Jody Wilson, Jody's Journal
Both of them worked for the same public service agency. Bruce* was in a different department than Amanda*, but from time to time they would pass each other at the time clock or out in the parking lot. Sometimes they passed without speaking but occasionally there was a nod or maybe a generic greeting befitting their positions.
Who knows how many times they slid passed each other in the corridor without much notice. From time to time they would end up in the parking lot together where they exchanged some nebulous comment about the heat or being glad their shift was over. But somewhere, sometime they passed and he noticed she was cute. And he wasnât married. He had just become aware of the fact that she wasnât wearing a ring either.
Their friendship grew as they tarried a little longer in the corridors between their departments. Eventually they were both feeling brave at the same moment and they started dating. Both were cautious. Failed marriages do that to you. You take one step forward, one step backward, and then sidestep. But through the pitfalls and pain of learning to trust again, they began to see sterling qualities in the face that looked back at them over dinner or as they shared a cup of coffee. Trust was being built one small kindness at a time. And it took some time. Trust is not built overnight. It is like writing a book. It is written one chapter at a time.
They laughed together. Lifeâs disappointments had stolen that out of their hearts. But the laughter came back, strong and robust and it left little pools of happiness in its wake. Their relationship became comfortable. Neither of them were religious people but they were relational people guided by biblical principles and eventually shared a strong faith.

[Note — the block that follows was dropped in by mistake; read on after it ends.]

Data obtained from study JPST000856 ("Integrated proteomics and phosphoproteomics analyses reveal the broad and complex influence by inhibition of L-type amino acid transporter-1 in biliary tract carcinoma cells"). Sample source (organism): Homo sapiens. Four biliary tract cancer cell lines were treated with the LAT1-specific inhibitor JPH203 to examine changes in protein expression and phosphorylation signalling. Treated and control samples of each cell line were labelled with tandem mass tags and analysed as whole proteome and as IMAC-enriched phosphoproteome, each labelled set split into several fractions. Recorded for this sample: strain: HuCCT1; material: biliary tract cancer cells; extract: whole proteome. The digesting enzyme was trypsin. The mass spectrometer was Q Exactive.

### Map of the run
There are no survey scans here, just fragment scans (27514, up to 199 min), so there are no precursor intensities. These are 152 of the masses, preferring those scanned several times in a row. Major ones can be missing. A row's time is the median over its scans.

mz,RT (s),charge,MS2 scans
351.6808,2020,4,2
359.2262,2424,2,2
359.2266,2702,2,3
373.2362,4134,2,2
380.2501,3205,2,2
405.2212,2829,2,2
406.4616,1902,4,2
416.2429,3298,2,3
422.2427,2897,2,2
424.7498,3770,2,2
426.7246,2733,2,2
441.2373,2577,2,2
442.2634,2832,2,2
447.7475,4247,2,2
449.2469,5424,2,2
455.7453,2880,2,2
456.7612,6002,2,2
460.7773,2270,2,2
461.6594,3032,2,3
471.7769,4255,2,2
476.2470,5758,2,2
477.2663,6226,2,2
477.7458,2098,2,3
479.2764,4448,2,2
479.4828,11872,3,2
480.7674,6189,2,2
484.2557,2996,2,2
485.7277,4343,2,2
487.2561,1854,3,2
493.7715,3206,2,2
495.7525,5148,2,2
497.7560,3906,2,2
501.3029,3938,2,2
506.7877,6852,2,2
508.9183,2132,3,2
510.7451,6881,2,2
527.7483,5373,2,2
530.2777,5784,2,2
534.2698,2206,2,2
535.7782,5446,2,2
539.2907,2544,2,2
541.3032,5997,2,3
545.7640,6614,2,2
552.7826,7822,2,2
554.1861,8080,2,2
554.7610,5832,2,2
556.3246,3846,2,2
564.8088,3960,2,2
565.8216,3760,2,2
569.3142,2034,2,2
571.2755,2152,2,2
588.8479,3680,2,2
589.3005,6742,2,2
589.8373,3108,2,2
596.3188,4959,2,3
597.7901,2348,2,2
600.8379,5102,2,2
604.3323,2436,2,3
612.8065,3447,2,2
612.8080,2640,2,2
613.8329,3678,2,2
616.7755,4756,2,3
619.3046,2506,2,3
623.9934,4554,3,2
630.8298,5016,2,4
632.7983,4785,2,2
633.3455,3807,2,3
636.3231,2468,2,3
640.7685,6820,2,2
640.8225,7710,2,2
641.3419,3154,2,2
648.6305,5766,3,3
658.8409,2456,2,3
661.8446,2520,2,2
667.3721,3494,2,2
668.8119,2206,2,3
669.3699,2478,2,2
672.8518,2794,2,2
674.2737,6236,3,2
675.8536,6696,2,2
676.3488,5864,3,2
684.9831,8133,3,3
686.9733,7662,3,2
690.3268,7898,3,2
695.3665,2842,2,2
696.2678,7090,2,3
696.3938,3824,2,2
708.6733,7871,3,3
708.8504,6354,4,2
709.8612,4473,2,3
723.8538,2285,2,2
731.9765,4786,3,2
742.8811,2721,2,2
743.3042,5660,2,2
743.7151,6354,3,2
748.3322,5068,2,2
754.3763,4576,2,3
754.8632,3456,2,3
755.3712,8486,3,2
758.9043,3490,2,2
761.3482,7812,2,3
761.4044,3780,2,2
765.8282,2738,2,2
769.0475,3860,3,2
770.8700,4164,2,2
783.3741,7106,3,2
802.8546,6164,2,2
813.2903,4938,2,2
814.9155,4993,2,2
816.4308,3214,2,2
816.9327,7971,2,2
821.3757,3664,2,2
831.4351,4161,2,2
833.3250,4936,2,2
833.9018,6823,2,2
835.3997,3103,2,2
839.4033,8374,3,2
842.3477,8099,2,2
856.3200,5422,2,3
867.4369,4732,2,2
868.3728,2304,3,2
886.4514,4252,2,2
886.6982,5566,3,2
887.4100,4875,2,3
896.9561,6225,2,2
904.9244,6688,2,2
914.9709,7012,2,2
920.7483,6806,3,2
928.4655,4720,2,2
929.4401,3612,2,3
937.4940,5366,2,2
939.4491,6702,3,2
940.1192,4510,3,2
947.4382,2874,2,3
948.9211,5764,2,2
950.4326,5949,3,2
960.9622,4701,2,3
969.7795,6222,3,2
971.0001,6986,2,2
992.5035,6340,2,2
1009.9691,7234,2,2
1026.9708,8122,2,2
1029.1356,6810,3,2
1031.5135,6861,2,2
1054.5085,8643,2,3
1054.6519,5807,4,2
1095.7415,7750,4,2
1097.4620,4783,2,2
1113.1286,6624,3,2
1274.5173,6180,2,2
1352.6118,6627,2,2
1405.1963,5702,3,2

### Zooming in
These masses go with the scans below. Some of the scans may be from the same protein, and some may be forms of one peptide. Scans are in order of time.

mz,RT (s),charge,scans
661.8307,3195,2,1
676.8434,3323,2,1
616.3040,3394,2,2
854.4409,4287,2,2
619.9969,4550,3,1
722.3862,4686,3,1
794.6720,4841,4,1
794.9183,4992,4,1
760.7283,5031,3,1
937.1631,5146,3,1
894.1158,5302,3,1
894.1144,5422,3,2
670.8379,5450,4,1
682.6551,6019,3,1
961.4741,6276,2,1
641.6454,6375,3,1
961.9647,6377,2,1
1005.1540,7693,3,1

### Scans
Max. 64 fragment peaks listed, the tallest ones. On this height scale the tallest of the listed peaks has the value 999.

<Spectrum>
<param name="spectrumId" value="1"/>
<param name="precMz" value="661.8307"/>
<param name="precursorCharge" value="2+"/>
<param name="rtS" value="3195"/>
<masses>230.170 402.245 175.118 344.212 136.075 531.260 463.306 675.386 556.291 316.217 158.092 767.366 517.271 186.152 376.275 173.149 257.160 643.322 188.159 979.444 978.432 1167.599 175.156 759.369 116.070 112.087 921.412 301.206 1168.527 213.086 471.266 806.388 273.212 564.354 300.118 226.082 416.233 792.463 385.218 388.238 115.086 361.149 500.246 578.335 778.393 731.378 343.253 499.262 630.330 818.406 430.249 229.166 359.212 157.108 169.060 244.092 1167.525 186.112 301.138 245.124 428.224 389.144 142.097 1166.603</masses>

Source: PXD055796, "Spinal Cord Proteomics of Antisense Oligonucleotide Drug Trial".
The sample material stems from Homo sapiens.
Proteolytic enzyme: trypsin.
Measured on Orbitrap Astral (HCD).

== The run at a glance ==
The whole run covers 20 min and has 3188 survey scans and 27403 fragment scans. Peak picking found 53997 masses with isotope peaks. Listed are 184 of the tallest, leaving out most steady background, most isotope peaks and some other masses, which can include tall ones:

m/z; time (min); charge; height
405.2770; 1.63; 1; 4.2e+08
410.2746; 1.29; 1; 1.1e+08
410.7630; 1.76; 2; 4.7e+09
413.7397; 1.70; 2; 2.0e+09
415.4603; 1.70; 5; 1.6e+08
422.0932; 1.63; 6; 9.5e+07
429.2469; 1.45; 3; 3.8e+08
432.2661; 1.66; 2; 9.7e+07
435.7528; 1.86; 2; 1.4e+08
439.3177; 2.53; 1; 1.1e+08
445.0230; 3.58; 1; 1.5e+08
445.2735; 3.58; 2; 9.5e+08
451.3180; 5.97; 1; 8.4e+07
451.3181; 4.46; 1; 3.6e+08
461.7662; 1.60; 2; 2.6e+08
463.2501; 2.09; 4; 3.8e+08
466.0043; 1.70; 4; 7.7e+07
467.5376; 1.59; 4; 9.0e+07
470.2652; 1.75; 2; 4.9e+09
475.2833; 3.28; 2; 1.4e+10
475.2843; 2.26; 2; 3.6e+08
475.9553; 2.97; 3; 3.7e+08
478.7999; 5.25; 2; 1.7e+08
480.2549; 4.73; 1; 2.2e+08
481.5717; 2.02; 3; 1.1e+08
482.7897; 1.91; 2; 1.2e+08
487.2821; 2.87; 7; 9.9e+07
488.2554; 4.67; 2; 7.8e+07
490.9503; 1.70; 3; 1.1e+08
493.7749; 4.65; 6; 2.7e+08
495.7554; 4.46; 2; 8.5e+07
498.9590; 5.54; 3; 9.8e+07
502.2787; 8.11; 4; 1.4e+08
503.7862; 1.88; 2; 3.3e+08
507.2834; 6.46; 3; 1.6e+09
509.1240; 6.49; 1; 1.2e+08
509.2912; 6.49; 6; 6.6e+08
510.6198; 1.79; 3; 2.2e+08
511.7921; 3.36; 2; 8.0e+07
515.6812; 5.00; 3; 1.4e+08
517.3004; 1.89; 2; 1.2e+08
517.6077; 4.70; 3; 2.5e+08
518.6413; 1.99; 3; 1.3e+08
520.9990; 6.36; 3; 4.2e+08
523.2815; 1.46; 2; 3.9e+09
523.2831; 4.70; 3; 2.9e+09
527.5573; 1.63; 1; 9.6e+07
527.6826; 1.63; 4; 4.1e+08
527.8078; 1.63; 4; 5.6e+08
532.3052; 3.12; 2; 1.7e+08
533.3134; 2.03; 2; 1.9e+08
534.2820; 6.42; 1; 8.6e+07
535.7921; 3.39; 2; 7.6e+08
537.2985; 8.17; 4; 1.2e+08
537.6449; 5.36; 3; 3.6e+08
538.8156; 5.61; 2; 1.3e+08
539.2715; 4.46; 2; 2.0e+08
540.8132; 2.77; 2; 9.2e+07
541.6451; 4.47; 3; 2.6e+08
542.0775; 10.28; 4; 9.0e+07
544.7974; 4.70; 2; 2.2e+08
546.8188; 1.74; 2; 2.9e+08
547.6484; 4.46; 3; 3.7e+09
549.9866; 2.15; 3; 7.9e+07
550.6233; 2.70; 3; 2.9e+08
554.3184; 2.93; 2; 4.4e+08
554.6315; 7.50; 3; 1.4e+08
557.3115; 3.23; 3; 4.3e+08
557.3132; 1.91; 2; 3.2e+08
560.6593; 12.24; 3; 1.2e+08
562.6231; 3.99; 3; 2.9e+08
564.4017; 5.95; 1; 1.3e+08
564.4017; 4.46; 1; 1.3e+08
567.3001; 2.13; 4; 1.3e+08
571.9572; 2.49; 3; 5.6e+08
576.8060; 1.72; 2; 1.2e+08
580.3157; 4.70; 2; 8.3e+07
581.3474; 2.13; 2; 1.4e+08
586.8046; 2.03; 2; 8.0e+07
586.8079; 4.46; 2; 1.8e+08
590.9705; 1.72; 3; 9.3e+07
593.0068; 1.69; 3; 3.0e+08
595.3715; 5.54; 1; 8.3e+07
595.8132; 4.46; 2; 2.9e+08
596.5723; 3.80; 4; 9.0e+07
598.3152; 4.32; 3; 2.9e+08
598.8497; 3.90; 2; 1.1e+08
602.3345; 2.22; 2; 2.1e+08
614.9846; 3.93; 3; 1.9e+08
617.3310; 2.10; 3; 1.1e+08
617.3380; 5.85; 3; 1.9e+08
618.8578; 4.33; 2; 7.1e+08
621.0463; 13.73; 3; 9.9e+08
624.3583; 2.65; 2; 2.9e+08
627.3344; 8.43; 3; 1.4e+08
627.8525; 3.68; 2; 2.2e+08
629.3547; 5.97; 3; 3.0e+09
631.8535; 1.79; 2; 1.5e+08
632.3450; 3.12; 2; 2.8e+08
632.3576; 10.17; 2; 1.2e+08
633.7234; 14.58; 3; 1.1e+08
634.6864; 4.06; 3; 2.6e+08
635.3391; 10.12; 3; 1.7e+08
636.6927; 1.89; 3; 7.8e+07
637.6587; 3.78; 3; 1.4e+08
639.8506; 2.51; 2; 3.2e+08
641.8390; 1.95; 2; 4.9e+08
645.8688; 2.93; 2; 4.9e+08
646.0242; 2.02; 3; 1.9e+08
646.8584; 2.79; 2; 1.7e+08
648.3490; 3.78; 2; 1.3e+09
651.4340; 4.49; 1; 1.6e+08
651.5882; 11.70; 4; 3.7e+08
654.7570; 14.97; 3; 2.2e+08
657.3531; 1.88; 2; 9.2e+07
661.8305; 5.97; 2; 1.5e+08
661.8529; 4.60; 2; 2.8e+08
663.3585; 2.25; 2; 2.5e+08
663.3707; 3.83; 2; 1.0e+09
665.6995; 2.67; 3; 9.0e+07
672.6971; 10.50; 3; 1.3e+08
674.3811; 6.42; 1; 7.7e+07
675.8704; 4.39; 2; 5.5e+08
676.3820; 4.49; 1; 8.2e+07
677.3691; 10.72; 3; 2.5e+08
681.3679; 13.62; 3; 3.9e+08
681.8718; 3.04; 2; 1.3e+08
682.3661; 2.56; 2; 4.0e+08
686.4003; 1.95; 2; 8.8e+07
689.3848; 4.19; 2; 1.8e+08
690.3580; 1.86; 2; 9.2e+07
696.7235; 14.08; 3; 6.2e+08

They felt the same concern regarding social conditions around them. Both wanted to give something back and change what they could. They were ready to donate a large part of their lives for the good of others. They shared so many common interests and when they fell in love the next logical step was marriage.
Their love delighted their friends. Seeing the empty places in their lives overflowing with love and laughter brought a smile to so many faces. And everyone was applauding when they were awarded one of the highest service awards for their sacrificial work in their area. They were a team and they were dynamite together.
Things changed on their jobs. Changes in administration caused a good deal of pressure in Amandaâs department. And Bruce was ready for a second career. He had served his time and wanted to retire. So the scene changed rather rapidly. They said their goodbyes and walked into a new and entirely different season. The one common dominator was that they were still in public service. Their new jobs required selling their home and locating in another town. But they had some special friends there so it wasnât exactly âcold turkeyâ. They looked forward to an opportunity to serve side by side with Dirk* and Ali* Hendricks*.